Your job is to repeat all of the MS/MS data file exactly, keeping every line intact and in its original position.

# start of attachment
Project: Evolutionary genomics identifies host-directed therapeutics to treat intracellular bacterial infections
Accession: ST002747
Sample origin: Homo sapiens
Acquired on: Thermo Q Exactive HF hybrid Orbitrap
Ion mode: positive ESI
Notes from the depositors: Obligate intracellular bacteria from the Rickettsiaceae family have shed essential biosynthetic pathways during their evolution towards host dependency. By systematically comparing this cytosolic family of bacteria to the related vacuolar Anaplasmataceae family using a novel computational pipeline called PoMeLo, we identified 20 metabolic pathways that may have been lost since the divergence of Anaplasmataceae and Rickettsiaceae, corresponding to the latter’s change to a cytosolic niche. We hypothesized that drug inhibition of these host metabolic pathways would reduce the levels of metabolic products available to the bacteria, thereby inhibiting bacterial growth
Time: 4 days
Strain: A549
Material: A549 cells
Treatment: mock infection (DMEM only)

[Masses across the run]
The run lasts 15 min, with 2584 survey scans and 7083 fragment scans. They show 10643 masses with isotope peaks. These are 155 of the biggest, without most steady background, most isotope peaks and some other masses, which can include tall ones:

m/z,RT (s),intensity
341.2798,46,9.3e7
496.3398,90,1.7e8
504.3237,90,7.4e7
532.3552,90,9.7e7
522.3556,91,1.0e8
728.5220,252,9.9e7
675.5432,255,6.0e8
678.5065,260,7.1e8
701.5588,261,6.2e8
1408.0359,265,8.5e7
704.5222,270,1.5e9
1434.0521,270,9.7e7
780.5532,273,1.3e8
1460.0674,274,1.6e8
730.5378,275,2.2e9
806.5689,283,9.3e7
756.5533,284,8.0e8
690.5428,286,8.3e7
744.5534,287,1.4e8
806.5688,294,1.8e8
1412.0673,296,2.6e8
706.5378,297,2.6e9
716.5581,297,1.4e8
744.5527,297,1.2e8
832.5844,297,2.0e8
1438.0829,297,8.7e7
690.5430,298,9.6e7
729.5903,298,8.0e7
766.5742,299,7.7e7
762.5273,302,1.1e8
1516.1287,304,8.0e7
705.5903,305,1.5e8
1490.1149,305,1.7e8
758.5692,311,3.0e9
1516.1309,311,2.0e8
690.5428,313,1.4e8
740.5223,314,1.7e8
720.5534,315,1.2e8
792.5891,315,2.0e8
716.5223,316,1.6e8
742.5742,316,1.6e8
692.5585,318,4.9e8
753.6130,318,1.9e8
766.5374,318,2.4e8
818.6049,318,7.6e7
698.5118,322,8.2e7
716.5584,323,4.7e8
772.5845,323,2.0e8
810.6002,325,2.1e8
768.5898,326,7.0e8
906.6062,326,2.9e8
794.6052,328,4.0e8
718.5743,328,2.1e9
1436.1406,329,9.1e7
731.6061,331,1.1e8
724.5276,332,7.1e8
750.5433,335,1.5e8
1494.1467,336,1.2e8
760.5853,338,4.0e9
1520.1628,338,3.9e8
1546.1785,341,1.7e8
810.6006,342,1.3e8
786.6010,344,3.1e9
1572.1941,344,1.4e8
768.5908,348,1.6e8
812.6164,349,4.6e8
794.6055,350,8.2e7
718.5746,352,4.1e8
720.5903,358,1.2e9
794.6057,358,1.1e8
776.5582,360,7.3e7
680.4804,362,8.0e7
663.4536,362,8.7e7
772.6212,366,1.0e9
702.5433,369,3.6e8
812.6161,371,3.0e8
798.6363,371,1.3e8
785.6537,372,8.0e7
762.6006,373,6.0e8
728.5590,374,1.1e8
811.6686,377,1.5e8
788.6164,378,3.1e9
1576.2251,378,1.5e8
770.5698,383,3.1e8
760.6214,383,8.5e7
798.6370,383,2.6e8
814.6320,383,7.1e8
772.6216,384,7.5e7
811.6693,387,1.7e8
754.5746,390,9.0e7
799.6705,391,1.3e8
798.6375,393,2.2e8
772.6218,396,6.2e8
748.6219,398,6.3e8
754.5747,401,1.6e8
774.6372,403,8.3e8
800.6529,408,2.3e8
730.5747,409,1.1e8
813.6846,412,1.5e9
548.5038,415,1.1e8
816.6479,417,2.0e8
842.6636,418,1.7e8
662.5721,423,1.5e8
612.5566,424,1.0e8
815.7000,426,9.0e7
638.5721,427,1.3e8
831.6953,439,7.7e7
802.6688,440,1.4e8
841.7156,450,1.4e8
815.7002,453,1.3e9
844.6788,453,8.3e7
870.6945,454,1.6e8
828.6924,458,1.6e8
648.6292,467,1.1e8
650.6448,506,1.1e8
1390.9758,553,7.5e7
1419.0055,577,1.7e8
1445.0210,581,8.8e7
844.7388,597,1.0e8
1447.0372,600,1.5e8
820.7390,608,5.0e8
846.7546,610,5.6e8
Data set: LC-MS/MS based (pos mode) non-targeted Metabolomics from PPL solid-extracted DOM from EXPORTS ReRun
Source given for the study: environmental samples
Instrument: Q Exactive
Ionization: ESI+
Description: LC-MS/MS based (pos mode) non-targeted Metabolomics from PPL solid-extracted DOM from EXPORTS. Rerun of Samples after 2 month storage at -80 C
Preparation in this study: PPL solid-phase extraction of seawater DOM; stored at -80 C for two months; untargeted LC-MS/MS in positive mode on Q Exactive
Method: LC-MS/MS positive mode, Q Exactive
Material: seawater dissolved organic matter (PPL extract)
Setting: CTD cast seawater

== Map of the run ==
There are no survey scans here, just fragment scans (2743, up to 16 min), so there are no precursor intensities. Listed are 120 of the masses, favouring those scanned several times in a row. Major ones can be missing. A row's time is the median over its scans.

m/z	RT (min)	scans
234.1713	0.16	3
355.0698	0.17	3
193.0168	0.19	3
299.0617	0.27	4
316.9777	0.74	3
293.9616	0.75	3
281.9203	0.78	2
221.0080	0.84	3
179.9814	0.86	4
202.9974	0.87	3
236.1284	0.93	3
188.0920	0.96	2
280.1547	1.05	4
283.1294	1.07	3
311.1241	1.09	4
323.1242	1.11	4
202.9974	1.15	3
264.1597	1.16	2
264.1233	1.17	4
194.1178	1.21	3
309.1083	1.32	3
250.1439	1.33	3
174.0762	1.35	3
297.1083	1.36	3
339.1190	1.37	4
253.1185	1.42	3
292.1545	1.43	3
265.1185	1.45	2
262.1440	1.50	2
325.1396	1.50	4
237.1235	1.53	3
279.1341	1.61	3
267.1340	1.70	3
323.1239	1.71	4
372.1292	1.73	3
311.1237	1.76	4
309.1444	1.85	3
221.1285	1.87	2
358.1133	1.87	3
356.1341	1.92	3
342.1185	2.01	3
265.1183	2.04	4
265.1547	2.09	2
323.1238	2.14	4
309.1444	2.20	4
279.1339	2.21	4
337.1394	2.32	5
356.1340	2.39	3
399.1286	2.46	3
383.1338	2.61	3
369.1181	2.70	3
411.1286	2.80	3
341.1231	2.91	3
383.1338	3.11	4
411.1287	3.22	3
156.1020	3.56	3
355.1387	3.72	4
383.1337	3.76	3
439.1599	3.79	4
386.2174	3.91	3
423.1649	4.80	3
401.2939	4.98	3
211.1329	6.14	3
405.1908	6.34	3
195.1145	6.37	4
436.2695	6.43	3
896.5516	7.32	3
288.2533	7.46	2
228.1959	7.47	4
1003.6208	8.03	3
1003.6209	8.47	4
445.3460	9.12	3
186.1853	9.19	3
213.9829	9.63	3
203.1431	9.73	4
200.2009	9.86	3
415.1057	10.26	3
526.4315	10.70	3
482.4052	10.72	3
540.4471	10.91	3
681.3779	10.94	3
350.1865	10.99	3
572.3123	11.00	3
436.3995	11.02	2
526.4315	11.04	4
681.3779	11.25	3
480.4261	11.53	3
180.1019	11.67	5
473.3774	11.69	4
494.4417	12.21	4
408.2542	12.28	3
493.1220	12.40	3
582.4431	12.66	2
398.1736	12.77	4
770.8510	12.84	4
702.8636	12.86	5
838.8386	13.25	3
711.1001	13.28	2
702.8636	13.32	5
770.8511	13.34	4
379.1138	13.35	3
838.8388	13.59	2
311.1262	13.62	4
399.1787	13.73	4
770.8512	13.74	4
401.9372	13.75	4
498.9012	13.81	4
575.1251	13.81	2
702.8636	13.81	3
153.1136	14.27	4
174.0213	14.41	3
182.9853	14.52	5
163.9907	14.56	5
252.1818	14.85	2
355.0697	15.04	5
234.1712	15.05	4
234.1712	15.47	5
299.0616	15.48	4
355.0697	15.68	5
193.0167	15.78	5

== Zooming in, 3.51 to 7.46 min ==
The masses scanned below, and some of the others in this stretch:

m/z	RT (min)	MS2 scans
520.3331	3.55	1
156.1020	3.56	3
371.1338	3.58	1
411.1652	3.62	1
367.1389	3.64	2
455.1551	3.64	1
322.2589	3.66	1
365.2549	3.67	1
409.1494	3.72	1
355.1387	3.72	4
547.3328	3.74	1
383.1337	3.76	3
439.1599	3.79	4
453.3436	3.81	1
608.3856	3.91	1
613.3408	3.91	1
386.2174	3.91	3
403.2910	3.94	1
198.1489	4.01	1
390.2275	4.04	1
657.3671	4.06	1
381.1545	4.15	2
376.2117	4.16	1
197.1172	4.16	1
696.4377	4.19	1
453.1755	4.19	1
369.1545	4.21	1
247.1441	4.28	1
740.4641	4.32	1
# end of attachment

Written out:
Project: Evolutionary genomics identifies host-directed therapeutics to treat intracellular bacterial infections
Accession: ST002747
Sample origin: Homo sapiens
Acquired on: Thermo Q Exactive HF hybrid Orbitrap
Ion mode: positive ESI
Notes from the depositors: Obligate intracellular bacteria from the Rickettsiaceae family have shed essential biosynthetic pathways during their evolution towards host dependency. By systematically comparing this cytosolic family of bacteria to the related vacuolar Anaplasmataceae family using a novel computational pipeline called PoMeLo, we identified 20 metabolic pathways that may have been lost since the divergence of Anaplasmataceae and Rickettsiaceae, corresponding to the latter’s change to a cytosolic niche. We hypothesized that drug inhibition of these host metabolic pathways would reduce the levels of metabolic products available to the bacteria, thereby inhibiting bacterial growth
Time: 4 days
Strain: A549
Material: A549 cells
Treatment: mock infection (DMEM only)

[Masses across the run]
The run lasts 15 min, with 2584 survey scans and 7083 fragment scans. They show 10643 masses with isotope peaks. These are 155 of the biggest, without most steady background, most isotope peaks and some other masses, which can include tall ones:

m/z,RT (s),intensity
341.2798,46,9.3e7
496.3398,90,1.7e8
504.3237,90,7.4e7
532.3552,90,9.7e7
522.3556,91,1.0e8
728.5220,252,9.9e7
675.5432,255,6.0e8
678.5065,260,7.1e8
701.5588,261,6.2e8
1408.0359,265,8.5e7
704.5222,270,1.5e9
1434.0521,270,9.7e7
780.5532,273,1.3e8
1460.0674,274,1.6e8
730.5378,275,2.2e9
806.5689,283,9.3e7
756.5533,284,8.0e8
690.5428,286,8.3e7
744.5534,287,1.4e8
806.5688,294,1.8e8
1412.0673,296,2.6e8
706.5378,297,2.6e9
716.5581,297,1.4e8
744.5527,297,1.2e8
832.5844,297,2.0e8
1438.0829,297,8.7e7
690.5430,298,9.6e7
729.5903,298,8.0e7
766.5742,299,7.7e7
762.5273,302,1.1e8
1516.1287,304,8.0e7
705.5903,305,1.5e8
1490.1149,305,1.7e8
758.5692,311,3.0e9
1516.1309,311,2.0e8
690.5428,313,1.4e8
740.5223,314,1.7e8
720.5534,315,1.2e8
792.5891,315,2.0e8
716.5223,316,1.6e8
742.5742,316,1.6e8
692.5585,318,4.9e8
753.6130,318,1.9e8
766.5374,318,2.4e8
818.6049,318,7.6e7
698.5118,322,8.2e7
716.5584,323,4.7e8
772.5845,323,2.0e8
810.6002,325,2.1e8
768.5898,326,7.0e8
906.6062,326,2.9e8
794.6052,328,4.0e8
718.5743,328,2.1e9
1436.1406,329,9.1e7
731.6061,331,1.1e8
724.5276,332,7.1e8
750.5433,335,1.5e8
1494.1467,336,1.2e8
760.5853,338,4.0e9
1520.1628,338,3.9e8
1546.1785,341,1.7e8
810.6006,342,1.3e8
786.6010,344,3.1e9
1572.1941,344,1.4e8
768.5908,348,1.6e8
812.6164,349,4.6e8
794.6055,350,8.2e7
718.5746,352,4.1e8
720.5903,358,1.2e9
794.6057,358,1.1e8
776.5582,360,7.3e7
680.4804,362,8.0e7
663.4536,362,8.7e7
772.6212,366,1.0e9
702.5433,369,3.6e8
812.6161,371,3.0e8
798.6363,371,1.3e8
785.6537,372,8.0e7
762.6006,373,6.0e8
728.5590,374,1.1e8
811.6686,377,1.5e8
788.6164,378,3.1e9
1576.2251,378,1.5e8
770.5698,383,3.1e8
760.6214,383,8.5e7
798.6370,383,2.6e8
814.6320,383,7.1e8
772.6216,384,7.5e7
811.6693,387,1.7e8
754.5746,390,9.0e7
799.6705,391,1.3e8
798.6375,393,2.2e8
772.6218,396,6.2e8
748.6219,398,6.3e8
754.5747,401,1.6e8
774.6372,403,8.3e8
800.6529,408,2.3e8
730.5747,409,1.1e8
813.6846,412,1.5e9
548.5038,415,1.1e8
816.6479,417,2.0e8
842.6636,418,1.7e8
662.5721,423,1.5e8
612.5566,424,1.0e8
815.7000,426,9.0e7
638.5721,427,1.3e8
831.6953,439,7.7e7
802.6688,440,1.4e8
841.7156,450,1.4e8
815.7002,453,1.3e9
844.6788,453,8.3e7
870.6945,454,1.6e8
828.6924,458,1.6e8
648.6292,467,1.1e8
650.6448,506,1.1e8
1390.9758,553,7.5e7
1419.0055,577,1.7e8
1445.0210,581,8.8e7
844.7388,597,1.0e8
1447.0372,600,1.5e8
820.7390,608,5.0e8
846.7546,610,5.6e8
Data set: LC-MS/MS based (pos mode) non-targeted Metabolomics from PPL solid-extracted DOM from EXPORTS ReRun
Source given for the study: environmental samples
Instrument: Q Exactive
Ionization: ESI+
Description: LC-MS/MS based (pos mode) non-targeted Metabolomics from PPL solid-extracted DOM from EXPORTS. Rerun of Samples after 2 month storage at -80 C
Preparation in this study: PPL solid-phase extraction of seawater DOM; stored at -80 C for two months; untargeted LC-MS/MS in positive mode on Q Exactive
Method: LC-MS/MS positive mode, Q Exactive
Material: seawater dissolved organic matter (PPL extract)
Setting: CTD cast seawater

== Map of the run ==
There are no survey scans here, just fragment scans (2743, up to 16 min), so there are no precursor intensities. Listed are 120 of the masses, favouring those scanned several times in a row. Major ones can be missing. A row's time is the median over its scans.

m/z	RT (min)	scans
234.1713	0.16	3
355.0698	0.17	3
193.0168	0.19	3
299.0617	0.27	4
316.9777	0.74	3
293.9616	0.75	3
281.9203	0.78	2
221.0080	0.84	3
179.9814	0.86	4
202.9974	0.87	3
236.1284	0.93	3
188.0920	0.96	2
280.1547	1.05	4
283.1294	1.07	3
311.1241	1.09	4
323.1242	1.11	4
202.9974	1.15	3
264.1597	1.16	2
264.1233	1.17	4
194.1178	1.21	3
309.1083	1.32	3
250.1439	1.33	3
174.0762	1.35	3
297.1083	1.36	3
339.1190	1.37	4
253.1185	1.42	3
292.1545	1.43	3
265.1185	1.45	2
262.1440	1.50	2
325.1396	1.50	4
237.1235	1.53	3
279.1341	1.61	3
267.1340	1.70	3
323.1239	1.71	4
372.1292	1.73	3
311.1237	1.76	4
309.1444	1.85	3
221.1285	1.87	2
358.1133	1.87	3
356.1341	1.92	3
342.1185	2.01	3
265.1183	2.04	4
265.1547	2.09	2
323.1238	2.14	4
309.1444	2.20	4
279.1339	2.21	4
337.1394	2.32	5
356.1340	2.39	3
399.1286	2.46	3
383.1338	2.61	3
369.1181	2.70	3
411.1286	2.80	3
341.1231	2.91	3
383.1338	3.11	4
411.1287	3.22	3
156.1020	3.56	3
355.1387	3.72	4
383.1337	3.76	3
439.1599	3.79	4
386.2174	3.91	3
423.1649	4.80	3
401.2939	4.98	3
211.1329	6.14	3
405.1908	6.34	3
195.1145	6.37	4
436.2695	6.43	3
896.5516	7.32	3
288.2533	7.46	2
228.1959	7.47	4
1003.6208	8.03	3
1003.6209	8.47	4
445.3460	9.12	3
186.1853	9.19	3
213.9829	9.63	3
203.1431	9.73	4
200.2009	9.86	3
415.1057	10.26	3
526.4315	10.70	3
482.4052	10.72	3
540.4471	10.91	3
681.3779	10.94	3
350.1865	10.99	3
572.3123	11.00	3
436.3995	11.02	2
526.4315	11.04	4
681.3779	11.25	3
480.4261	11.53	3
180.1019	11.67	5
473.3774	11.69	4
494.4417	12.21	4
408.2542	12.28	3
493.1220	12.40	3
582.4431	12.66	2
398.1736	12.77	4
770.8510	12.84	4
702.8636	12.86	5
838.8386	13.25	3
711.1001	13.28	2
702.8636	13.32	5
770.8511	13.34	4
379.1138	13.35	3
838.8388	13.59	2
311.1262	13.62	4
399.1787	13.73	4
770.8512	13.74	4
401.9372	13.75	4
498.9012	13.81	4
575.1251	13.81	2
702.8636	13.81	3
153.1136	14.27	4
174.0213	14.41	3
182.9853	14.52	5
163.9907	14.56	5
252.1818	14.85	2
355.0697	15.04	5
234.1712	15.05	4
234.1712	15.47	5
299.0616	15.48	4
355.0697	15.68	5
193.0167	15.78	5

== Zooming in, 3.51 to 7.46 min ==
The masses scanned below, and some of the others in this stretch:

m/z	RT (min)	MS2 scans
520.3331	3.55	1
156.1020	3.56	3
371.1338	3.58	1
411.1652	3.62	1
367.1389	3.64	2
455.1551	3.64	1
322.2589	3.66	1
365.2549	3.67	1
409.1494	3.72	1
355.1387	3.72	4
547.3328	3.74	1
383.1337	3.76	3
439.1599	3.79	4
453.3436	3.81	1
608.3856	3.91	1
613.3408	3.91	1
386.2174	3.91	3
403.2910	3.94	1
198.1489	4.01	1
390.2275	4.04	1
657.3671	4.06	1
381.1545	4.15	2
376.2117	4.16	1
197.1172	4.16	1
696.4377	4.19	1
453.1755	4.19	1
369.1545	4.21	1
247.1441	4.28	1
740.4641	4.32	1